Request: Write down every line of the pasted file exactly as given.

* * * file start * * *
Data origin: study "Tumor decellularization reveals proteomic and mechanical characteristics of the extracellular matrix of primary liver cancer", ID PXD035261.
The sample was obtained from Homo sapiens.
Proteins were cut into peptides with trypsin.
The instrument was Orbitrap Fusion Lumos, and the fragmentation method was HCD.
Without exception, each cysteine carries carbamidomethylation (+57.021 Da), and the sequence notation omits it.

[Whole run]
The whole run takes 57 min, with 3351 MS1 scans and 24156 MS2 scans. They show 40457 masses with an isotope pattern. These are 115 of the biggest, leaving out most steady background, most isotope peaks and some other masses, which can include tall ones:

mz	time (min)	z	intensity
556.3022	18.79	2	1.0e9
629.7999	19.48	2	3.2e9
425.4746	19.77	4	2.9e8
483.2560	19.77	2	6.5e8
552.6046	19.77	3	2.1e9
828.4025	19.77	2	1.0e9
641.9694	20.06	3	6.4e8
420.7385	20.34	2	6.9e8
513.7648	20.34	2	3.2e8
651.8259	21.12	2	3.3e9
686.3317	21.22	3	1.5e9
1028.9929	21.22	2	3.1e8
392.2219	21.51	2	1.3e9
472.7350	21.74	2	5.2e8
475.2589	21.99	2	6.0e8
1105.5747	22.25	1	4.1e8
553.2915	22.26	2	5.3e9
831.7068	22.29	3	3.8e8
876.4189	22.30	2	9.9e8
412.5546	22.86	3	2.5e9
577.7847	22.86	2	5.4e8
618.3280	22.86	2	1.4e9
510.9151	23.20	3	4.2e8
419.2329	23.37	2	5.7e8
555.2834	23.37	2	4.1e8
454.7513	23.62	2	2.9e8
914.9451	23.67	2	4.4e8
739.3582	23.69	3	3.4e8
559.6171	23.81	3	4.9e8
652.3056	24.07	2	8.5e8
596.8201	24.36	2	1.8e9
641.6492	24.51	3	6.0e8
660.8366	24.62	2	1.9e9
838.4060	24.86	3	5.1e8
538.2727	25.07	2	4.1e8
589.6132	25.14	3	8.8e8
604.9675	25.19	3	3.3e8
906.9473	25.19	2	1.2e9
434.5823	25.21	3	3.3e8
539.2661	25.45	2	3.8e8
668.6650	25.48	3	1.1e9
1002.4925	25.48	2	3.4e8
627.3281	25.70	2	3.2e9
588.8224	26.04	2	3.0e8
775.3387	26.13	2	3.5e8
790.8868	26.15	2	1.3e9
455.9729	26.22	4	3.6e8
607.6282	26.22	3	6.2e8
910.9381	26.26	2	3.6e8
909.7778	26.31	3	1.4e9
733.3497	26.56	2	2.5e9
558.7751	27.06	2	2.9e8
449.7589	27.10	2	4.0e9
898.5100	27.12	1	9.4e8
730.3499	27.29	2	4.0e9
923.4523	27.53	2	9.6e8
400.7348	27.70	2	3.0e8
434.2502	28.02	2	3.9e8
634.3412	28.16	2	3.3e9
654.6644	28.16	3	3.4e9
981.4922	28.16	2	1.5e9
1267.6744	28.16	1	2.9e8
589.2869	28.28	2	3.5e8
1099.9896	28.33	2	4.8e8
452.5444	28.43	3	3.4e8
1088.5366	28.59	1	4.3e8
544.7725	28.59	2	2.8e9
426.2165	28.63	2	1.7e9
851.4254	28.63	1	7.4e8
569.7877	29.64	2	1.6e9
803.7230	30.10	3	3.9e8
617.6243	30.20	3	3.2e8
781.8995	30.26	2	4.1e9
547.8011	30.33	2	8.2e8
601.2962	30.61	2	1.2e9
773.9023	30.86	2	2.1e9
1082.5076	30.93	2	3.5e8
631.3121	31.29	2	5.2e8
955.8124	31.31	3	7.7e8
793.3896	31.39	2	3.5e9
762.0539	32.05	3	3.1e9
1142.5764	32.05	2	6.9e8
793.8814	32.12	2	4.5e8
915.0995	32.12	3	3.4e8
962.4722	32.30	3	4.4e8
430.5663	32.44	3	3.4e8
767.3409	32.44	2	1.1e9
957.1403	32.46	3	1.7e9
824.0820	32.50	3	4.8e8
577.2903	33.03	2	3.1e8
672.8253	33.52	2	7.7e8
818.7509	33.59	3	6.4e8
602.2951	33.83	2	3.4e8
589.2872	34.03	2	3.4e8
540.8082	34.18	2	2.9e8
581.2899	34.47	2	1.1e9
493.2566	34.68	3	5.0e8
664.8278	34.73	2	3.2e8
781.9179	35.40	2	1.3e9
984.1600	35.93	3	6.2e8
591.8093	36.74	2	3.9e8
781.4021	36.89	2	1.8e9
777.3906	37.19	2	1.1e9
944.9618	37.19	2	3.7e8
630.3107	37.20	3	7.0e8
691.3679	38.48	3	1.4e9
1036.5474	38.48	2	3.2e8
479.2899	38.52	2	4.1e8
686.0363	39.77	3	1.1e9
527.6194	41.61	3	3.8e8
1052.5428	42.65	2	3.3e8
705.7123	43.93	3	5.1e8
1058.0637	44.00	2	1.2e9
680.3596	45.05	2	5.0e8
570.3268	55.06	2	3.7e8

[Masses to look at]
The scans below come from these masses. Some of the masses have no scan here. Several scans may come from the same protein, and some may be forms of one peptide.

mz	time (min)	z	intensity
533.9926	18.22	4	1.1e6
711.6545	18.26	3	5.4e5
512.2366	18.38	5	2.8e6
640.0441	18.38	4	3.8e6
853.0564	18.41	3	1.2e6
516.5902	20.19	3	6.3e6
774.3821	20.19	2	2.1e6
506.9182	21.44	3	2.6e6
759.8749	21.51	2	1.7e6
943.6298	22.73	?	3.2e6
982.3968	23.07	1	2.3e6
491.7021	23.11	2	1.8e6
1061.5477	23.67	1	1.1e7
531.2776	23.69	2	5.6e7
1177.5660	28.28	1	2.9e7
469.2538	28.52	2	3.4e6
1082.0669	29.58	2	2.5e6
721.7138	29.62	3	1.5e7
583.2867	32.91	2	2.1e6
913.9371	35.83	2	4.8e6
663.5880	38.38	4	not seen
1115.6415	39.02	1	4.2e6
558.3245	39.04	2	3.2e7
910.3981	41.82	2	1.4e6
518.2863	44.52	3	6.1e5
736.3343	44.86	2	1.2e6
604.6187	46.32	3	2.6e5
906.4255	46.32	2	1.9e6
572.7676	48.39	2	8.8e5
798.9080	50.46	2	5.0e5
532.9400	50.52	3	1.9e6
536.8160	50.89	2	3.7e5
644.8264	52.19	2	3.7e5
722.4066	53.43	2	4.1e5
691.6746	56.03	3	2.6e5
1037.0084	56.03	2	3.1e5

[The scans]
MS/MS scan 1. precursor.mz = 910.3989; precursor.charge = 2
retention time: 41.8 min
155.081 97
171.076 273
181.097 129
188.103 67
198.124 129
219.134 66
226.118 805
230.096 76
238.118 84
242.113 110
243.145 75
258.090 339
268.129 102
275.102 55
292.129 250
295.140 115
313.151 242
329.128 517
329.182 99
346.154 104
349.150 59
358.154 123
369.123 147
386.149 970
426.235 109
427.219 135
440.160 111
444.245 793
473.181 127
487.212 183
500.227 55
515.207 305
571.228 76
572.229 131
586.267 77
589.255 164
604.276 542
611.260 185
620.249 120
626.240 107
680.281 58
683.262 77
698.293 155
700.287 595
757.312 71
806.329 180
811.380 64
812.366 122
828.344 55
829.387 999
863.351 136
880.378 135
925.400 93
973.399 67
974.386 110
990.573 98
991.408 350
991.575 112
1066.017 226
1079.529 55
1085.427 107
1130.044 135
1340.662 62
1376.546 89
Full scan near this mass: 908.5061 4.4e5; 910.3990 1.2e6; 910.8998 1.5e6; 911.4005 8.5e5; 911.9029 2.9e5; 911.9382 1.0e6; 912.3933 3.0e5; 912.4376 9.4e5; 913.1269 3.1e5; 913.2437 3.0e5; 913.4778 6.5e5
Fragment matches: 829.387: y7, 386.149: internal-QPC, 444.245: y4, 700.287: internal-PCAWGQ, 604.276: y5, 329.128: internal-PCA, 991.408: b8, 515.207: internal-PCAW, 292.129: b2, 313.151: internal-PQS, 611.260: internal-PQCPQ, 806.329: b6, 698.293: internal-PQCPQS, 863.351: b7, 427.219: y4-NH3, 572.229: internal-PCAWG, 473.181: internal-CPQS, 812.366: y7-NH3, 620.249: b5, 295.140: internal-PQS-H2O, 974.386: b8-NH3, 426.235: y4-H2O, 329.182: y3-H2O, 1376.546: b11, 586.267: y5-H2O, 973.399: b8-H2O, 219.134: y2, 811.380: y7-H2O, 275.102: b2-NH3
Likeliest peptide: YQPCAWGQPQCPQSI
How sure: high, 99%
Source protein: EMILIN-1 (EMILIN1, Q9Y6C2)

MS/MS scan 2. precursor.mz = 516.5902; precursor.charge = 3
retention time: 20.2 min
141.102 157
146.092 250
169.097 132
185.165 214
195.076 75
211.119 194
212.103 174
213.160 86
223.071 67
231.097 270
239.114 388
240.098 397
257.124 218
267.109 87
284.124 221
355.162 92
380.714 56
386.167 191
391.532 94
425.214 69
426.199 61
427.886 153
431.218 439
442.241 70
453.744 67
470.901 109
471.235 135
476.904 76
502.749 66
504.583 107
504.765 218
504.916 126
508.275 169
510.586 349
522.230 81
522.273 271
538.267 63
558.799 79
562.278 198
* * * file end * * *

Data origin: study "Tumor decellularization reveals proteomic and mechanical characteristics of the extracellular matrix of primary liver cancer", ID PXD035261.
The sample was obtained from Homo sapiens.
Proteins were cut into peptides with trypsin.
The instrument was Orbitrap Fusion Lumos, and the fragmentation method was HCD.
Without exception, each cysteine carries carbamidomethylation (+57.021 Da), and the sequence notation omits it.

[Whole run]
The whole run takes 57 min, with 3351 MS1 scans and 24156 MS2 scans. They show 40457 masses with an isotope pattern. These are 115 of the biggest, leaving out most steady background, most isotope peaks and some other masses, which can include tall ones:

mz	time (min)	z	intensity
556.3022	18.79	2	1.0e9
629.7999	19.48	2	3.2e9
425.4746	19.77	4	2.9e8
483.2560	19.77	2	6.5e8
552.6046	19.77	3	2.1e9
828.4025	19.77	2	1.0e9
641.9694	20.06	3	6.4e8
420.7385	20.34	2	6.9e8
513.7648	20.34	2	3.2e8
651.8259	21.12	2	3.3e9
686.3317	21.22	3	1.5e9
1028.9929	21.22	2	3.1e8
392.2219	21.51	2	1.3e9
472.7350	21.74	2	5.2e8
475.2589	21.99	2	6.0e8
1105.5747	22.25	1	4.1e8
553.2915	22.26	2	5.3e9
831.7068	22.29	3	3.8e8
876.4189	22.30	2	9.9e8
412.5546	22.86	3	2.5e9
577.7847	22.86	2	5.4e8
618.3280	22.86	2	1.4e9
510.9151	23.20	3	4.2e8
419.2329	23.37	2	5.7e8
555.2834	23.37	2	4.1e8
454.7513	23.62	2	2.9e8
914.9451	23.67	2	4.4e8
739.3582	23.69	3	3.4e8
559.6171	23.81	3	4.9e8
652.3056	24.07	2	8.5e8
596.8201	24.36	2	1.8e9
641.6492	24.51	3	6.0e8
660.8366	24.62	2	1.9e9
838.4060	24.86	3	5.1e8
538.2727	25.07	2	4.1e8
589.6132	25.14	3	8.8e8
604.9675	25.19	3	3.3e8
906.9473	25.19	2	1.2e9
434.5823	25.21	3	3.3e8
539.2661	25.45	2	3.8e8
668.6650	25.48	3	1.1e9
1002.4925	25.48	2	3.4e8
627.3281	25.70	2	3.2e9
588.8224	26.04	2	3.0e8
775.3387	26.13	2	3.5e8
790.8868	26.15	2	1.3e9
455.9729	26.22	4	3.6e8
607.6282	26.22	3	6.2e8
910.9381	26.26	2	3.6e8
909.7778	26.31	3	1.4e9
733.3497	26.56	2	2.5e9
558.7751	27.06	2	2.9e8
449.7589	27.10	2	4.0e9
898.5100	27.12	1	9.4e8
730.3499	27.29	2	4.0e9
923.4523	27.53	2	9.6e8
400.7348	27.70	2	3.0e8
434.2502	28.02	2	3.9e8
634.3412	28.16	2	3.3e9
654.6644	28.16	3	3.4e9
981.4922	28.16	2	1.5e9
1267.6744	28.16	1	2.9e8
589.2869	28.28	2	3.5e8
1099.9896	28.33	2	4.8e8
452.5444	28.43	3	3.4e8
1088.5366	28.59	1	4.3e8
544.7725	28.59	2	2.8e9
426.2165	28.63	2	1.7e9
851.4254	28.63	1	7.4e8
569.7877	29.64	2	1.6e9
803.7230	30.10	3	3.9e8
617.6243	30.20	3	3.2e8
781.8995	30.26	2	4.1e9
547.8011	30.33	2	8.2e8
601.2962	30.61	2	1.2e9
773.9023	30.86	2	2.1e9
1082.5076	30.93	2	3.5e8
631.3121	31.29	2	5.2e8
955.8124	31.31	3	7.7e8
793.3896	31.39	2	3.5e9
762.0539	32.05	3	3.1e9
1142.5764	32.05	2	6.9e8
793.8814	32.12	2	4.5e8
915.0995	32.12	3	3.4e8
962.4722	32.30	3	4.4e8
430.5663	32.44	3	3.4e8
767.3409	32.44	2	1.1e9
957.1403	32.46	3	1.7e9
824.0820	32.50	3	4.8e8
577.2903	33.03	2	3.1e8
672.8253	33.52	2	7.7e8
818.7509	33.59	3	6.4e8
602.2951	33.83	2	3.4e8
589.2872	34.03	2	3.4e8
540.8082	34.18	2	2.9e8
581.2899	34.47	2	1.1e9
493.2566	34.68	3	5.0e8
664.8278	34.73	2	3.2e8
781.9179	35.40	2	1.3e9
984.1600	35.93	3	6.2e8
591.8093	36.74	2	3.9e8
781.4021	36.89	2	1.8e9
777.3906	37.19	2	1.1e9
944.9618	37.19	2	3.7e8
630.3107	37.20	3	7.0e8
691.3679	38.48	3	1.4e9
1036.5474	38.48	2	3.2e8
479.2899	38.52	2	4.1e8
686.0363	39.77	3	1.1e9
527.6194	41.61	3	3.8e8
1052.5428	42.65	2	3.3e8
705.7123	43.93	3	5.1e8
1058.0637	44.00	2	1.2e9
680.3596	45.05	2	5.0e8
570.3268	55.06	2	3.7e8

[Masses to look at]
The scans below come from these masses. Some of the masses have no scan here. Several scans may come from the same protein, and some may be forms of one peptide.

mz	time (min)	z	intensity
533.9926	18.22	4	1.1e6
711.6545	18.26	3	5.4e5
512.2366	18.38	5	2.8e6
640.0441	18.38	4	3.8e6
853.0564	18.41	3	1.2e6
516.5902	20.19	3	6.3e6
774.3821	20.19	2	2.1e6
506.9182	21.44	3	2.6e6
759.8749	21.51	2	1.7e6
943.6298	22.73	?	3.2e6
982.3968	23.07	1	2.3e6
491.7021	23.11	2	1.8e6
1061.5477	23.67	1	1.1e7
531.2776	23.69	2	5.6e7
1177.5660	28.28	1	2.9e7
469.2538	28.52	2	3.4e6
1082.0669	29.58	2	2.5e6
721.7138	29.62	3	1.5e7
583.2867	32.91	2	2.1e6
913.9371	35.83	2	4.8e6
663.5880	38.38	4	not seen
1115.6415	39.02	1	4.2e6
558.3245	39.04	2	3.2e7
910.3981	41.82	2	1.4e6
518.2863	44.52	3	6.1e5
736.3343	44.86	2	1.2e6
604.6187	46.32	3	2.6e5
906.4255	46.32	2	1.9e6
572.7676	48.39	2	8.8e5
798.9080	50.46	2	5.0e5
532.9400	50.52	3	1.9e6
536.8160	50.89	2	3.7e5
644.8264	52.19	2	3.7e5
722.4066	53.43	2	4.1e5
691.6746	56.03	3	2.6e5
1037.0084	56.03	2	3.1e5

[The scans]
MS/MS scan 1. precursor.mz = 910.3989; precursor.charge = 2
retention time: 41.8 min
155.081 97
171.076 273
181.097 129
188.103 67
198.124 129
219.134 66
226.118 805
230.096 76
238.118 84
242.113 110
243.145 75
258.090 339
268.129 102
275.102 55
292.129 250
295.140 115
313.151 242
329.128 517
329.182 99
346.154 104
349.150 59
358.154 123
369.123 147
386.149 970
426.235 109
427.219 135
440.160 111
444.245 793
473.181 127
487.212 183
500.227 55
515.207 305
571.228 76
572.229 131
586.267 77
589.255 164
604.276 542
611.260 185
620.249 120
626.240 107
680.281 58
683.262 77
698.293 155
700.287 595
757.312 71
806.329 180
811.380 64
812.366 122
828.344 55
829.387 999
863.351 136
880.378 135
925.400 93
973.399 67
974.386 110
990.573 98
991.408 350
991.575 112
1066.017 226
1079.529 55
1085.427 107
1130.044 135
1340.662 62
1376.546 89
Full scan near this mass: 908.5061 4.4e5; 910.3990 1.2e6; 910.8998 1.5e6; 911.4005 8.5e5; 911.9029 2.9e5; 911.9382 1.0e6; 912.3933 3.0e5; 912.4376 9.4e5; 913.1269 3.1e5; 913.2437 3.0e5; 913.4778 6.5e5
Fragment matches: 829.387: y7, 386.149: internal-QPC, 444.245: y4, 700.287: internal-PCAWGQ, 604.276: y5, 329.128: internal-PCA, 991.408: b8, 515.207: internal-PCAW, 292.129: b2, 313.151: internal-PQS, 611.260: internal-PQCPQ, 806.329: b6, 698.293: internal-PQCPQS, 863.351: b7, 427.219: y4-NH3, 572.229: internal-PCAWG, 473.181: internal-CPQS, 812.366: y7-NH3, 620.249: b5, 295.140: internal-PQS-H2O, 974.386: b8-NH3, 426.235: y4-H2O, 329.182: y3-H2O, 1376.546: b11, 586.267: y5-H2O, 973.399: b8-H2O, 219.134: y2, 811.380: y7-H2O, 275.102: b2-NH3
Likeliest peptide: YQPCAWGQPQCPQSI
How sure: high, 99%
Source protein: EMILIN-1 (EMILIN1, Q9Y6C2)

MS/MS scan 2. precursor.mz = 516.5902; precursor.charge = 3
retention time: 20.2 min
141.102 157
146.092 250
169.097 132
185.165 214
195.076 75
211.119 194
212.103 174
213.160 86
223.071 67
231.097 270
239.114 388
240.098 397
257.124 218
267.109 87
284.124 221
355.162 92
380.714 56
386.167 191
391.532 94
425.214 69
426.199 61
427.886 153
431.218 439
442.241 70
453.744 67
470.901 109
471.235 135
476.904 76
502.749 66
504.583 107
504.765 218
504.916 126
508.275 169
510.586 349
522.230 81
522.273 271
538.267 63
558.799 79
562.278 198